Follow your mood! Intensity will likely depend on whether symptoms of PMS are present. When experiencing PMS, we may prefer lighter workouts such as yoga, stretching, or walking. With mild or no PMS, we may be comfortable continuing moderate intensity workouts. Remember, cortisol is higher during the luteal phase so make sure to limit intensity. Especially in this phase, I limit workouts to 30 minutes and keep my heart rate under 180-age.
Prevent mood swings by keeping blood sugar balanced. Continue eating a diet with plenty of fiber, with focus on cruciferous vegetables. Healthy fats such as those from avocados, olive oil, nuts and seeds, will also help maintain stable blood sugar and prevent those “hangry” scenarios. Of note, these healthy fats are essential for hormone production, especially progesterone. In terms of protein, eat wild caught fish, free range poultry and grass fed beef to reap the most benefit and limit inflammation.

The Takeaway

Our moods and how we feel physically are ways in which our bodies communicate with us. Tuning in and listening can allow us to reap the benefits of giving our bodies and minds what it needs. In terms of cycle syncing, knowing where we are in our cycle can help us make everyday decisions that support and take advantage of our hormones. Understanding why we feel the way we do leads to greater satisfaction, increased happiness, and decreased stress. There is so much to gain from cycle syncing. If you are not doing it already, I hope you give it a try!

Resources and Sources of Inspiration:


In the FLO: Unlock Your Hormonal Advantage and Revolutionize Your Life by Alisa Vitti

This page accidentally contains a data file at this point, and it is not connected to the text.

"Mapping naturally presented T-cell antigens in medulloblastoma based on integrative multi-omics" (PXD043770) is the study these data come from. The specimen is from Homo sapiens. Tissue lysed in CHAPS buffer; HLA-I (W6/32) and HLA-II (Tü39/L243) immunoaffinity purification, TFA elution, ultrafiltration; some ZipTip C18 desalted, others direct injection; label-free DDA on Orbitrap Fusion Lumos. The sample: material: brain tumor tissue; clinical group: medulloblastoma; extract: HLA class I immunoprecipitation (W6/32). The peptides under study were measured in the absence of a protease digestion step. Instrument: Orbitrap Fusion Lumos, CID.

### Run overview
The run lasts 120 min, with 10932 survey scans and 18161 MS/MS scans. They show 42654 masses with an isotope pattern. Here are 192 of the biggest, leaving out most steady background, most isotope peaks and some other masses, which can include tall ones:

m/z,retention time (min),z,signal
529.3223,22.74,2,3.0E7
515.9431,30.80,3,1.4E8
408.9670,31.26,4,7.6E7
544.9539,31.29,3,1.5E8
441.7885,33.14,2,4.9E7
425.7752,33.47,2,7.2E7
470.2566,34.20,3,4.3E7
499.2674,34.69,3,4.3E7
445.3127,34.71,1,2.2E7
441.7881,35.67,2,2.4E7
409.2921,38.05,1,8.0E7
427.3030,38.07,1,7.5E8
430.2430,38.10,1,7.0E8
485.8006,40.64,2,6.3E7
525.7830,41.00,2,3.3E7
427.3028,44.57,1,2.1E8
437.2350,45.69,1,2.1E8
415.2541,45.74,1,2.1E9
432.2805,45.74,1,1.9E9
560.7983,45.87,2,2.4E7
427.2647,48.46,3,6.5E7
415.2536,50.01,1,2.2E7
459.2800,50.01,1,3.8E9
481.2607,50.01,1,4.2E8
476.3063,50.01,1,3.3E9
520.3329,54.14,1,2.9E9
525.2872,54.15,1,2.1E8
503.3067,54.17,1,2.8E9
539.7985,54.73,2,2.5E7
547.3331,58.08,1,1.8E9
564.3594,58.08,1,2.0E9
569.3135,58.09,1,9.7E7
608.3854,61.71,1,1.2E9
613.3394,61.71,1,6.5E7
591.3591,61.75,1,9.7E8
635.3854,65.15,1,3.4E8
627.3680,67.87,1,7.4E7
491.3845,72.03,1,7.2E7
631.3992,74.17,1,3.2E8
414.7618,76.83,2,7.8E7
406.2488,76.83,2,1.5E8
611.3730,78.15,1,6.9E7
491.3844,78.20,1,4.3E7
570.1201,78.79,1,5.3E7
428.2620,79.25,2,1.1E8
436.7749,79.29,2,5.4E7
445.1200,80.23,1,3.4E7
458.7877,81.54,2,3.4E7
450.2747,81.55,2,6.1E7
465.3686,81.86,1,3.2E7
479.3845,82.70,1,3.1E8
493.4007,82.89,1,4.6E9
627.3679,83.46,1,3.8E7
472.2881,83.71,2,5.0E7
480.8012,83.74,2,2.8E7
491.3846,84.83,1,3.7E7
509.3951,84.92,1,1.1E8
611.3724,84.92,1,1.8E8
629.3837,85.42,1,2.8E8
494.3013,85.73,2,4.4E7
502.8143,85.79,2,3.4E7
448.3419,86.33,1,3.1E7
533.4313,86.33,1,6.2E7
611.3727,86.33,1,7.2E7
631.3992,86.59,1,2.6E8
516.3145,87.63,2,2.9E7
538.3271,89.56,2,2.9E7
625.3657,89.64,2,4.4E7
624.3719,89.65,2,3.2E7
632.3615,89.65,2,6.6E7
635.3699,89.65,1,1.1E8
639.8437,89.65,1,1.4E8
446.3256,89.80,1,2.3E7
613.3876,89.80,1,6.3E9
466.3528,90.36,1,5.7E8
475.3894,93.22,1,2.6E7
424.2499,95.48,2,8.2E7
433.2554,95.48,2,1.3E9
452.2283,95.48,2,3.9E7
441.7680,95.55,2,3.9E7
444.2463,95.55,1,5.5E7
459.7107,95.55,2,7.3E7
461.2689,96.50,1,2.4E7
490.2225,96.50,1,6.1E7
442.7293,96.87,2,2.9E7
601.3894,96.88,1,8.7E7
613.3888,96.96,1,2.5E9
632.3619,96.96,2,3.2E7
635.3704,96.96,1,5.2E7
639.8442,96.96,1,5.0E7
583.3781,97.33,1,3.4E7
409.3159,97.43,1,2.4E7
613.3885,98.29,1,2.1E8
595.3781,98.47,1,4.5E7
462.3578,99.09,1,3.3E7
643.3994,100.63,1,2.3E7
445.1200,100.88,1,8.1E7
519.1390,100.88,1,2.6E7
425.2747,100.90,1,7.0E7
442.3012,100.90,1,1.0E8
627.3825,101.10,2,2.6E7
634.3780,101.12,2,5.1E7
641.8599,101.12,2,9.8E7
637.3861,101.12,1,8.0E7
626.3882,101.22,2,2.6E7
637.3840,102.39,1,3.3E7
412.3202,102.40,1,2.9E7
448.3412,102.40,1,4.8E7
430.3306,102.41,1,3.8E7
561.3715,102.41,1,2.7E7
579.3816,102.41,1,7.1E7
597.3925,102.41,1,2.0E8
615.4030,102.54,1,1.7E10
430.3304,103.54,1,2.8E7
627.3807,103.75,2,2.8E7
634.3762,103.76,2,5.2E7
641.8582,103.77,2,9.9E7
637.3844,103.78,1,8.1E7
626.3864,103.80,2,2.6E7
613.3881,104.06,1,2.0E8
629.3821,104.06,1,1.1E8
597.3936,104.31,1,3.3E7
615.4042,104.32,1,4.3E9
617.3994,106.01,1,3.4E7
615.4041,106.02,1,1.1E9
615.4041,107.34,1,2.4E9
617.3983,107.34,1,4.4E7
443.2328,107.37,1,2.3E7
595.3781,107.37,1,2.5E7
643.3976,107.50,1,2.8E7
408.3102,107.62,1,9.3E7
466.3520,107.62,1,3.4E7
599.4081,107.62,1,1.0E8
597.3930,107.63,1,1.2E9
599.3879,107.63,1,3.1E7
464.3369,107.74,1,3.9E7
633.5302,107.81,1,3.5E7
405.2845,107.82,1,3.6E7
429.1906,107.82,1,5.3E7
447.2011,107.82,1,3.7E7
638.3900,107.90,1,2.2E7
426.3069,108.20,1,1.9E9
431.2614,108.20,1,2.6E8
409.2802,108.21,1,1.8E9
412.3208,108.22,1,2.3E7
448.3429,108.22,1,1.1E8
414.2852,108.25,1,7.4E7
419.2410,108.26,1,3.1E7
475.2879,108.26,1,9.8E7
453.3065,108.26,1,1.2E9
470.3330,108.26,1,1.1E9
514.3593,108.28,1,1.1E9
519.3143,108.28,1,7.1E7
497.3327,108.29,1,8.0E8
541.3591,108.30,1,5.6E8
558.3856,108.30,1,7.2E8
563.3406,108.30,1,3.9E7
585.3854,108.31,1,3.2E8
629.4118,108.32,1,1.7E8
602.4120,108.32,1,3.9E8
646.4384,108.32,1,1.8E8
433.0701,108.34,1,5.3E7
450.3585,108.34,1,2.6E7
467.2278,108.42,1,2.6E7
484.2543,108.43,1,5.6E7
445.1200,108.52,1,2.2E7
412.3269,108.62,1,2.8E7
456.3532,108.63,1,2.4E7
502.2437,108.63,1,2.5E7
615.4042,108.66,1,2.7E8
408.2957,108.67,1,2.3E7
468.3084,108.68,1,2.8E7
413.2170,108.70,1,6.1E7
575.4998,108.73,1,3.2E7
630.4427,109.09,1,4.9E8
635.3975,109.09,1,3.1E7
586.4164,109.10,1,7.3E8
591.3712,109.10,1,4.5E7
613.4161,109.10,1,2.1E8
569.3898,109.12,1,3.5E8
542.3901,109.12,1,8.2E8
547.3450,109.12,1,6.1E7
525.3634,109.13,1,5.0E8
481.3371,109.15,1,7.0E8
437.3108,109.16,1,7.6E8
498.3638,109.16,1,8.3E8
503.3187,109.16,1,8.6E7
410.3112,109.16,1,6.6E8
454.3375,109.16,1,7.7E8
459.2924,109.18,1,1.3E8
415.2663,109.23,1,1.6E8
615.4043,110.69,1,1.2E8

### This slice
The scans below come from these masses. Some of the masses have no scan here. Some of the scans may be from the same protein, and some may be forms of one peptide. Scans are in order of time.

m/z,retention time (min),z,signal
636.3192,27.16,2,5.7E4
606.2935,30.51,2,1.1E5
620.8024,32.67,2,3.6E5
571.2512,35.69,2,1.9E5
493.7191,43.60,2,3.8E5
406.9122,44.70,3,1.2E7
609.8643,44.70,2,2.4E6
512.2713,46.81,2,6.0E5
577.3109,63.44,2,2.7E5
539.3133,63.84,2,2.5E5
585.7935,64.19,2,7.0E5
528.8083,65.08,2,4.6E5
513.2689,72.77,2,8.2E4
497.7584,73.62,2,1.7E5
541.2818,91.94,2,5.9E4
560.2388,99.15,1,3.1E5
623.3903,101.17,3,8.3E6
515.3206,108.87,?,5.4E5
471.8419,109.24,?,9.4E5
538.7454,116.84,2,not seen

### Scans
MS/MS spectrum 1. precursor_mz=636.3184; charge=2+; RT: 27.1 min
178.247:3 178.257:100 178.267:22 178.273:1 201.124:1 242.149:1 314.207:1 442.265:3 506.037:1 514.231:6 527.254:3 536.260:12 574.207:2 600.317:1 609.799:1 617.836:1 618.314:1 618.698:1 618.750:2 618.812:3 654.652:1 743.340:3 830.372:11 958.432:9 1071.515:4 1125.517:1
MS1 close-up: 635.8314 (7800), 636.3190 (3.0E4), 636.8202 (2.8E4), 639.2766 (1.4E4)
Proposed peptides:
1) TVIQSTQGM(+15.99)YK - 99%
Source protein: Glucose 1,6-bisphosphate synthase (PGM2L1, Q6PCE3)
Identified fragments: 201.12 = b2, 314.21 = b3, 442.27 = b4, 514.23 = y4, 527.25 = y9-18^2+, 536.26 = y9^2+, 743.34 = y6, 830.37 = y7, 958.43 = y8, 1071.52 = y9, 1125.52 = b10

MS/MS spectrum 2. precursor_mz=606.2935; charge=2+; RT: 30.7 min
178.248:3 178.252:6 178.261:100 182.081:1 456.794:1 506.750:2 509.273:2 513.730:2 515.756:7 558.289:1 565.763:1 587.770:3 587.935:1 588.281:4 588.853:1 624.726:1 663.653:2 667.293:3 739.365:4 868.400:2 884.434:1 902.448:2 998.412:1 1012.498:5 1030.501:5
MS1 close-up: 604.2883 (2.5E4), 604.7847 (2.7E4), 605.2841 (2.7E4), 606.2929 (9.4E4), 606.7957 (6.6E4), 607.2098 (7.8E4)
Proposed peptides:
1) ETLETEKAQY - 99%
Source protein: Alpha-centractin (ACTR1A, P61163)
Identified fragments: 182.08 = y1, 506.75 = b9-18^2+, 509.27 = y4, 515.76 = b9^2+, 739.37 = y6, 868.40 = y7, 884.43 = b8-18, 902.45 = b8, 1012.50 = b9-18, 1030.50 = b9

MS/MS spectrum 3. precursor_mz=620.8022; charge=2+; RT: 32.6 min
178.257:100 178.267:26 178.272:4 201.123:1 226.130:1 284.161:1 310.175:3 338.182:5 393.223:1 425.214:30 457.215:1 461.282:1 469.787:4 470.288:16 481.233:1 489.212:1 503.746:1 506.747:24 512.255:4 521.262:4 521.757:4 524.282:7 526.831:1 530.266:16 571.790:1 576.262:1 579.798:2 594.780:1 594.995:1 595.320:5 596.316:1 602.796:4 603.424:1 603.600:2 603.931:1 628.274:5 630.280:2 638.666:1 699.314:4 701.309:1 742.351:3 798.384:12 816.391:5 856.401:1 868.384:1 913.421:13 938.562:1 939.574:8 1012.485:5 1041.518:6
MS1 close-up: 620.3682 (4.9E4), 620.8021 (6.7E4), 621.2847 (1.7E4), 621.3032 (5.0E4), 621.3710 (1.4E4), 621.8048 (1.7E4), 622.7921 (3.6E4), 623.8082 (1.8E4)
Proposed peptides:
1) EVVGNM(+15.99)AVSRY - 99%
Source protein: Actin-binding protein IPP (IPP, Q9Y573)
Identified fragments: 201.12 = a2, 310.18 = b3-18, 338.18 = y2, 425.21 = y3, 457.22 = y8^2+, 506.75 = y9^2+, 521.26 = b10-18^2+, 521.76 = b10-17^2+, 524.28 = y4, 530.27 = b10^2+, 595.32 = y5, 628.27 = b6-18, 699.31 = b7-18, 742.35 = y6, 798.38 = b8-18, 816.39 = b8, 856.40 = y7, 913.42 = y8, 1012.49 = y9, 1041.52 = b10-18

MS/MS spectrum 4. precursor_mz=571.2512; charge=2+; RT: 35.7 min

Beyond the Pill: A 30-Day Program to Balance Your Hormones, Reclaim Your Body, and Reverse the Dangerous Side Effects of the Birth Control Pill by Dr. Jolene Brighten

The Betty Body: A Geeky Goddess’ Guide to Intuitive Eating, Balanced Hormones, and Transformative Sex by Dr. Stephanie Estima

Apps supporting cycle syncing:

FitrWoman – focused on exercise and training

My Flo – paid app, created by author of In the FLO

Additional Resources:

Sung E, Han A, Hinrichs T, Vorgerd M, Manchado C, Platen P. Effects of follicular versus luteal phase-based strength training in young women. Springerplus. 2014. 3. 668. 

M. Mihm, S. Gangooly, S. Muttukrishna. The normal menstrual cycle in women. Animal Reproduction Science. 2011. 124. 229-236.

de Jonge, X.A.K.J. Effects of the Menstrual Cycle on Exercise Performance. Sports Med. 2003. 33. 833–851.

Oleka CT. Use of the Menstrual Cycle to Enhance Female Sports Performance and Decrease Sports-Related Injury. J Pediatr Adolesc Gynecol. 2020. 33. 110-111.

Bruinvels G, Burden RJ, McGregor AJ, et al. Sport, exercise and the menstrual cycle: where is the research?British Journal of Sports Medicine. 2017. 51. 487-488.

Mary Jane De Souza, B. E. Miller, A. B. Loucks, A. A. Luciano, L. S. Pescatello, C. G. Campbell, B. L. Lasley, High Frequency of Luteal Phase Deficiency and Anovulation in Recreational Women Runners: Blunted Elevation in Follicle-Stimulating Hormone Observed during Luteal-Follicular Transition, The Journal of Clinical Endocrinology & Metabolism. 1998. 83. 4220–4232. 

This post is written for informational purposes only and does not constitute professional medical advice, diagnosis or treatment.

Explore Healthy Guides